These days, the passive investing movement is gaining momentum faster than I get rejected for dates by attractive ladies. And for good reason. Actively managed mutual funds may sometimes outperform the index, but are more often than not surpassed by their passive brethren. Math would indicate that the average fund would match the overall stock market, since mutual funds are such large participants. And this is true, except for one little caveat: fund fees. The fees cover all sorts of things – like paying the advisor who sold the fund to the investor, as well as paying the fund manager and the fund’s expenses. The fees also include advertising to expand the mutual fund, as well as ensuring the mutual fund company makes a healthy profit.
It seems like every blog is touting the advantages of passive investing. And yet, millions of Canadians continue to invest in mutual funds that, thanks to fees, will continue to underperform the underlying index. Will passive investing ever make actively managed mutual funds go away? I don’t think so, and here’s why:
Between Canada’s big 5 banks and our handful of actively managed mutual fund companies, billions of dollars are spent promoting their wealth management products. They’re clever at their advertising, never actually pushing their products directly, rather preaching a message of security. Financial security is only a few trips to the bank away, at least according to their advertising.
TD uses two old men primarily in their advertising, along with a big comfy green chair. Just go to TD, the commercials say, and you won’t have to worry about money. The old men seem pretty happy with TD’s offerings, after all, they do hang around outside of the bank.
I’m picking on TD specifically, but each bank in Canada is guilty of using the same marketing techniques. And why shouldn’t they? They don’t really care about how much investors in their products make. All they care about is driving results for their shareholders.
The Way They’re Sold
Let’s divide mutual fund salespeople into two groups, the people who work at banks and the people who work for separate wealth management companies like Investor’s Group.
Both groups are similar in the way they get compensated, which is a sales fee when the investor buys the fund, as well as a fee every year the investor holds the fund, called a trailer fee. Advisors are thus rewarded for getting more business.
In a bank, there isn’t much need for the mutual fund folks to go out and drum up new business. The bank places promotional materials around the branch, especially during RRSP season, urging investors to contribute to their investments. Bank tellers are also encouraged to upsell products to people with large chequing account balances, or people who just don’t have any investments with the bank. Bank mutual fund representatives have a whole branch funnelling prospects their way. So they don’t have to work that hard to sell.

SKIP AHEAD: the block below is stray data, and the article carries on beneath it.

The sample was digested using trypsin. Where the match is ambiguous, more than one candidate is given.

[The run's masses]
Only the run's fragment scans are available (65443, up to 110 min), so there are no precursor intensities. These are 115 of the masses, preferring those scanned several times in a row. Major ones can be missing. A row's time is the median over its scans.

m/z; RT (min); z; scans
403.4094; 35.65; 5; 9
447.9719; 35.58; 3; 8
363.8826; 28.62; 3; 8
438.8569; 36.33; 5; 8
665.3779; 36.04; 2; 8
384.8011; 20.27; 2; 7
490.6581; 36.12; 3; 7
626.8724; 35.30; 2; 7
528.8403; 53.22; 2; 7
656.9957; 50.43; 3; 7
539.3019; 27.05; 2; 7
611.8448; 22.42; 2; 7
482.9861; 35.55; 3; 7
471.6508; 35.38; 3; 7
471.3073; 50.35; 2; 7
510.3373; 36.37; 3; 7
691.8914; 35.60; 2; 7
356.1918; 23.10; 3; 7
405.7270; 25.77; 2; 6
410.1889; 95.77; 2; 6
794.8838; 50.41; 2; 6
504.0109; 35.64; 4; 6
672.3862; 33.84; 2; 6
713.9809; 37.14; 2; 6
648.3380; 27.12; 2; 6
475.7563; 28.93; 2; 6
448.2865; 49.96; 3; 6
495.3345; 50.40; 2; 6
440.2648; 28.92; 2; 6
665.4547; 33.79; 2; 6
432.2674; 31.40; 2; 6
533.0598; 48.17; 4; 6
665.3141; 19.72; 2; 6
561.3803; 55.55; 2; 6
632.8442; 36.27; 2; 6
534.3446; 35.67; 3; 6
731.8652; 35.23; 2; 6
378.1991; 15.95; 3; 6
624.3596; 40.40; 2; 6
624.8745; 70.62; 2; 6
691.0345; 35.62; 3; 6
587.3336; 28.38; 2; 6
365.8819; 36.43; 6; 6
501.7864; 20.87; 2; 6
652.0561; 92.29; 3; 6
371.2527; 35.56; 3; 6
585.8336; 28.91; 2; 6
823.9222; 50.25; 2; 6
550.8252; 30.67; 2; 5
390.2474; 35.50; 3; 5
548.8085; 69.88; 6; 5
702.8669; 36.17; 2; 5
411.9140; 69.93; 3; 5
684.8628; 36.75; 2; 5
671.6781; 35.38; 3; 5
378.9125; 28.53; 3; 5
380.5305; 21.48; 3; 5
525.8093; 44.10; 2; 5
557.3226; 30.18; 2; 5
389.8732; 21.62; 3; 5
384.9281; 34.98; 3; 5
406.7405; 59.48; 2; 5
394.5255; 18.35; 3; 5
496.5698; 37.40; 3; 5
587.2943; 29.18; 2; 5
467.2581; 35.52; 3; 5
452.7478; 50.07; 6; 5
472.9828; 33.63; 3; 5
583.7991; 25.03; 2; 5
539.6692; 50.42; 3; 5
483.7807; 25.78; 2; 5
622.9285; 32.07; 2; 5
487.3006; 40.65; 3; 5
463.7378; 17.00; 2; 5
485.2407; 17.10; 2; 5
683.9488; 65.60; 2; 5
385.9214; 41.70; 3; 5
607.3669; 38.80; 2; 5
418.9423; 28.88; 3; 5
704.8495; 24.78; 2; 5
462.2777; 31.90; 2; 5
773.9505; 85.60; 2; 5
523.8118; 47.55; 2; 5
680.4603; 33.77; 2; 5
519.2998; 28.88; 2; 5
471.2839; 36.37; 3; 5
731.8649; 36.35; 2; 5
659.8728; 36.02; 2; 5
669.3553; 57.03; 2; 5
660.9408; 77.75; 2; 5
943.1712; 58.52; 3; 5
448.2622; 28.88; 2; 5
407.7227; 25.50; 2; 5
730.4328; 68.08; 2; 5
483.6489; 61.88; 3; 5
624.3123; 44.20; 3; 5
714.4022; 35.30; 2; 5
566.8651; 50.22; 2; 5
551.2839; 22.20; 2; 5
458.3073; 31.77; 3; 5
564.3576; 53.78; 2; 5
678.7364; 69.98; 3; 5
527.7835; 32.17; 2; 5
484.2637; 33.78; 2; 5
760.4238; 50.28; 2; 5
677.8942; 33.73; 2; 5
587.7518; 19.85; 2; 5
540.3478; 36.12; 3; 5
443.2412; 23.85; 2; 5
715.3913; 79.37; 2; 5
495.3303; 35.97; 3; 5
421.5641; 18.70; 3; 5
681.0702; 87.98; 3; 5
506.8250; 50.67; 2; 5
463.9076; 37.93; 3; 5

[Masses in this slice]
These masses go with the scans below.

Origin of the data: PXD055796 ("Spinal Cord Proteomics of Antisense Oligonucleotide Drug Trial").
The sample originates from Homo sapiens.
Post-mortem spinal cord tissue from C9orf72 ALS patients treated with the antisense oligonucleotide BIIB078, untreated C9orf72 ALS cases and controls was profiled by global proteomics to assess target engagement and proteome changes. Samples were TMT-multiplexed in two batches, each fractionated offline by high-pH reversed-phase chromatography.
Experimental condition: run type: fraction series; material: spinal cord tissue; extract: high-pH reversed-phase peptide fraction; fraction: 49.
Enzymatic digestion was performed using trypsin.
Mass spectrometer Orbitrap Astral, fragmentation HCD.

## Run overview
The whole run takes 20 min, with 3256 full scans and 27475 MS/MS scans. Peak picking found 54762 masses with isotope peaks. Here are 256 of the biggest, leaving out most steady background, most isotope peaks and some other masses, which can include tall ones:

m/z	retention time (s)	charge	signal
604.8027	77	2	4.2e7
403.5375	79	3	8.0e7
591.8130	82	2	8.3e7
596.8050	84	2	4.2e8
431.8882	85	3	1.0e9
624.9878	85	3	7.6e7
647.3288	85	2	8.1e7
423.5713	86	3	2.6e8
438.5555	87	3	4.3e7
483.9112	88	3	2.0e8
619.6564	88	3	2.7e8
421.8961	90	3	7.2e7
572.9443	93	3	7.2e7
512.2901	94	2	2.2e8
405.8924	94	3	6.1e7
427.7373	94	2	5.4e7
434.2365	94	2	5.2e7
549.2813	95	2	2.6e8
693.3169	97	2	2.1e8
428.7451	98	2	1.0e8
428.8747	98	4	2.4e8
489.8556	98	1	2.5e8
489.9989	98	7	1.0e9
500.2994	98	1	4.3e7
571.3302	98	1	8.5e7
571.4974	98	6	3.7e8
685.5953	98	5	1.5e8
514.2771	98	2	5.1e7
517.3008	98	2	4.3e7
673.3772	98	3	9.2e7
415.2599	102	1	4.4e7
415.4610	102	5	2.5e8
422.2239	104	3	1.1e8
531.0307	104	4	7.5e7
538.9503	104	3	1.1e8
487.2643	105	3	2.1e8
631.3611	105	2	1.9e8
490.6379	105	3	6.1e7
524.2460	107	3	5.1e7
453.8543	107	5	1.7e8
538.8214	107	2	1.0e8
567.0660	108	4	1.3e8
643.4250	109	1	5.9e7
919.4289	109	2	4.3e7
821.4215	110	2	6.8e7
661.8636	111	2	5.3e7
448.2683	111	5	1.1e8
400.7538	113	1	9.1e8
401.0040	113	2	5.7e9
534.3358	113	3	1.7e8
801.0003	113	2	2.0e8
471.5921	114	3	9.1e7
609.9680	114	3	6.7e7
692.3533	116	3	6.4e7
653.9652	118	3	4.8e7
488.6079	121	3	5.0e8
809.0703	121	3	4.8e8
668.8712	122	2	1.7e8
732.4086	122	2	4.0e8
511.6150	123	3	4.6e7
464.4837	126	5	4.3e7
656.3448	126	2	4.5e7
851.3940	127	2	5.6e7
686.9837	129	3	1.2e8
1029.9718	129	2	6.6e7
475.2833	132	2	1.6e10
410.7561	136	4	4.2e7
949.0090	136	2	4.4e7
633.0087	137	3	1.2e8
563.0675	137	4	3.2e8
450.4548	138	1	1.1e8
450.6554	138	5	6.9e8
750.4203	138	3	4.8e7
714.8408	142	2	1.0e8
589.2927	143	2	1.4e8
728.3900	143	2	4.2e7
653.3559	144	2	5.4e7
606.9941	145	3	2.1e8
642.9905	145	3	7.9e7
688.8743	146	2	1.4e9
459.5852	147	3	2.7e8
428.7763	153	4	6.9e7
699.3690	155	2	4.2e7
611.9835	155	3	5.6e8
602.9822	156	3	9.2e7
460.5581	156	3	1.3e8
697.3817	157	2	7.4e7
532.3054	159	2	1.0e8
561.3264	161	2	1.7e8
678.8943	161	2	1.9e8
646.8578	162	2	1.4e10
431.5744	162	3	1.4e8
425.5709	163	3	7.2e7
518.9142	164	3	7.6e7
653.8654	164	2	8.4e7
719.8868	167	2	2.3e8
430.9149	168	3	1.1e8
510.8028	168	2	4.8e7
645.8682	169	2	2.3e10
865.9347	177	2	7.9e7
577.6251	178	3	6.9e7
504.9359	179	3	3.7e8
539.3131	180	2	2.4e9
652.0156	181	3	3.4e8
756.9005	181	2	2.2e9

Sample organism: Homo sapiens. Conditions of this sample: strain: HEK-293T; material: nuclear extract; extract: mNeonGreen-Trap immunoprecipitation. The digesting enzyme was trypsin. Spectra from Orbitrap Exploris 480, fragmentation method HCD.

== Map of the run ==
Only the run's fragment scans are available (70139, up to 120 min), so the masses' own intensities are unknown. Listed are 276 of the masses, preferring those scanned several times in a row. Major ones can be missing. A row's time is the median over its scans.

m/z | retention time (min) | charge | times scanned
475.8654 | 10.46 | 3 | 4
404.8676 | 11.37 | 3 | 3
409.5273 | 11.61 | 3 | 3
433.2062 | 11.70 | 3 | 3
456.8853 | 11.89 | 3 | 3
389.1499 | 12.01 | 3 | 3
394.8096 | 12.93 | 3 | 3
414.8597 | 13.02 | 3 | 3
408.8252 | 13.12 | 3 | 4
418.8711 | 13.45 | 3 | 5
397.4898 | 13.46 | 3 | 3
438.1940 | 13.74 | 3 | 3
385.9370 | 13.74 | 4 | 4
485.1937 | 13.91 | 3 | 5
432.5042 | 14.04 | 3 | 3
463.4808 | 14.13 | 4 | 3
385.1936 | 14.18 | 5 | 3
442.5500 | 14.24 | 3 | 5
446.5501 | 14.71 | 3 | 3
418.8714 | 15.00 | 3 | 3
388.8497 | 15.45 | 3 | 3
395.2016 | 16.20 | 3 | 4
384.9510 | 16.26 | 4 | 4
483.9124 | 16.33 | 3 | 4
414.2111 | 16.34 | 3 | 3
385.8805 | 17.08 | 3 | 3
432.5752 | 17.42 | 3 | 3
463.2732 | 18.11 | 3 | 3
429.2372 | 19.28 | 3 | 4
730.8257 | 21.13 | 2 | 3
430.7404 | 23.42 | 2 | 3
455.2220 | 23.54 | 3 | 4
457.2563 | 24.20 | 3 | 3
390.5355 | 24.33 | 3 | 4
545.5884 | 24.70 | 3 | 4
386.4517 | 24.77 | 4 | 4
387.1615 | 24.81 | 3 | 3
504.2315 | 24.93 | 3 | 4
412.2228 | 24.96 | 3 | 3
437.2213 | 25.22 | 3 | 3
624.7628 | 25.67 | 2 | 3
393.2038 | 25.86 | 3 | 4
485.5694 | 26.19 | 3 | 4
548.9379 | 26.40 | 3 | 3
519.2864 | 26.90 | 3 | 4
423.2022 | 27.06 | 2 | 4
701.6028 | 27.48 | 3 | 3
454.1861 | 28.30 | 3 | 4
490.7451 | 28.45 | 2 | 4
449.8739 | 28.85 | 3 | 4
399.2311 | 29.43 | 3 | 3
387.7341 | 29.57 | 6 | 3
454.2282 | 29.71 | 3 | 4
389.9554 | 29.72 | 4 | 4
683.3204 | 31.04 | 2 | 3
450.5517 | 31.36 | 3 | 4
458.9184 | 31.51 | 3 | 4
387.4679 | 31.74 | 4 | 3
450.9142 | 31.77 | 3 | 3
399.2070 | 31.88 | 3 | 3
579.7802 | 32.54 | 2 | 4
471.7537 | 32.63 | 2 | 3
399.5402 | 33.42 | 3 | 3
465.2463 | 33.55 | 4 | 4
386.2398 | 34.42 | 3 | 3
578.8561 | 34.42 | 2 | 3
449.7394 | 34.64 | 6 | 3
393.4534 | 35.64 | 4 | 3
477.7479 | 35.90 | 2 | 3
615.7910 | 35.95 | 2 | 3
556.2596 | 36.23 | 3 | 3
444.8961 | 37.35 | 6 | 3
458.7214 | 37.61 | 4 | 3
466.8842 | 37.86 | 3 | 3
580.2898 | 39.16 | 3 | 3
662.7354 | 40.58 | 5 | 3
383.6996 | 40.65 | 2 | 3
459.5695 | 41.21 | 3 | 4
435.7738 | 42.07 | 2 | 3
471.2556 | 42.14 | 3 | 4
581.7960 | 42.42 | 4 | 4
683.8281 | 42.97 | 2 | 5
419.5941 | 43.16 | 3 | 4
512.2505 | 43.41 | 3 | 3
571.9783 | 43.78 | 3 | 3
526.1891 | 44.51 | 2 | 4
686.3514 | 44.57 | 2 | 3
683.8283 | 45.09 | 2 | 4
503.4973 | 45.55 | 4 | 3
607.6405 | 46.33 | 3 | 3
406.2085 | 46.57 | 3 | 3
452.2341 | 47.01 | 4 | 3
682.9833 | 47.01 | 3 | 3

Meanwhile, the independent salespeople do have to drum up business. They do the usual things to drum up business – networking, marketing and the like, all in the hopes of increasing their assets under management and their trailer fees. With several different companies offering very comparable products, it’s a dog eat dog world out there. They work hard to get the business the banks do not.
And then we have the world of exchange traded funds and index funds. The companies who manage them make money, but once a product is introduced that seeks to replicate a certain index, that’s it. You can only have one product per index. Since management fees on these products are minuscule, (hence making them best for investors) nobody has any financial interest to push them. Financially savvy people learn about them, while Joe Investor does not.
There’s a whole army of people selling actively managed mutual funds, and hardly anybody singing the praises of passive investing. This is starting to change, but it’s not going to be an easy fight.
A Lack Of Education
Fellas, if you ever want to ruin a date, start talking about investments. You might catch a woman who’s legitimately interested, but for the most part, the ladies don’t care about this stuff.
Okay, to be fair, I also know a fair share of guys who don’t give two hoots about investing either. People can’t be bothered to learn even the basics. The terminology is hard. The content is boring, and often too math-y for people. People just aren’t interested in learning about how to be better investors.
Then comes along the friendly mutual fund salesperson who caters nicely to this attitude. Don’t worry about anything, they say, just give your money to me and some smart investment type people will manage it. This appeals to somebody with little investing education, so they’re happy to oblige. Some might call it preying on the uninformed, but banks call it good business.
Until everybody becomes better educated financially, I don’t envision actively managed mutual funds with high fees to go away. What do you think?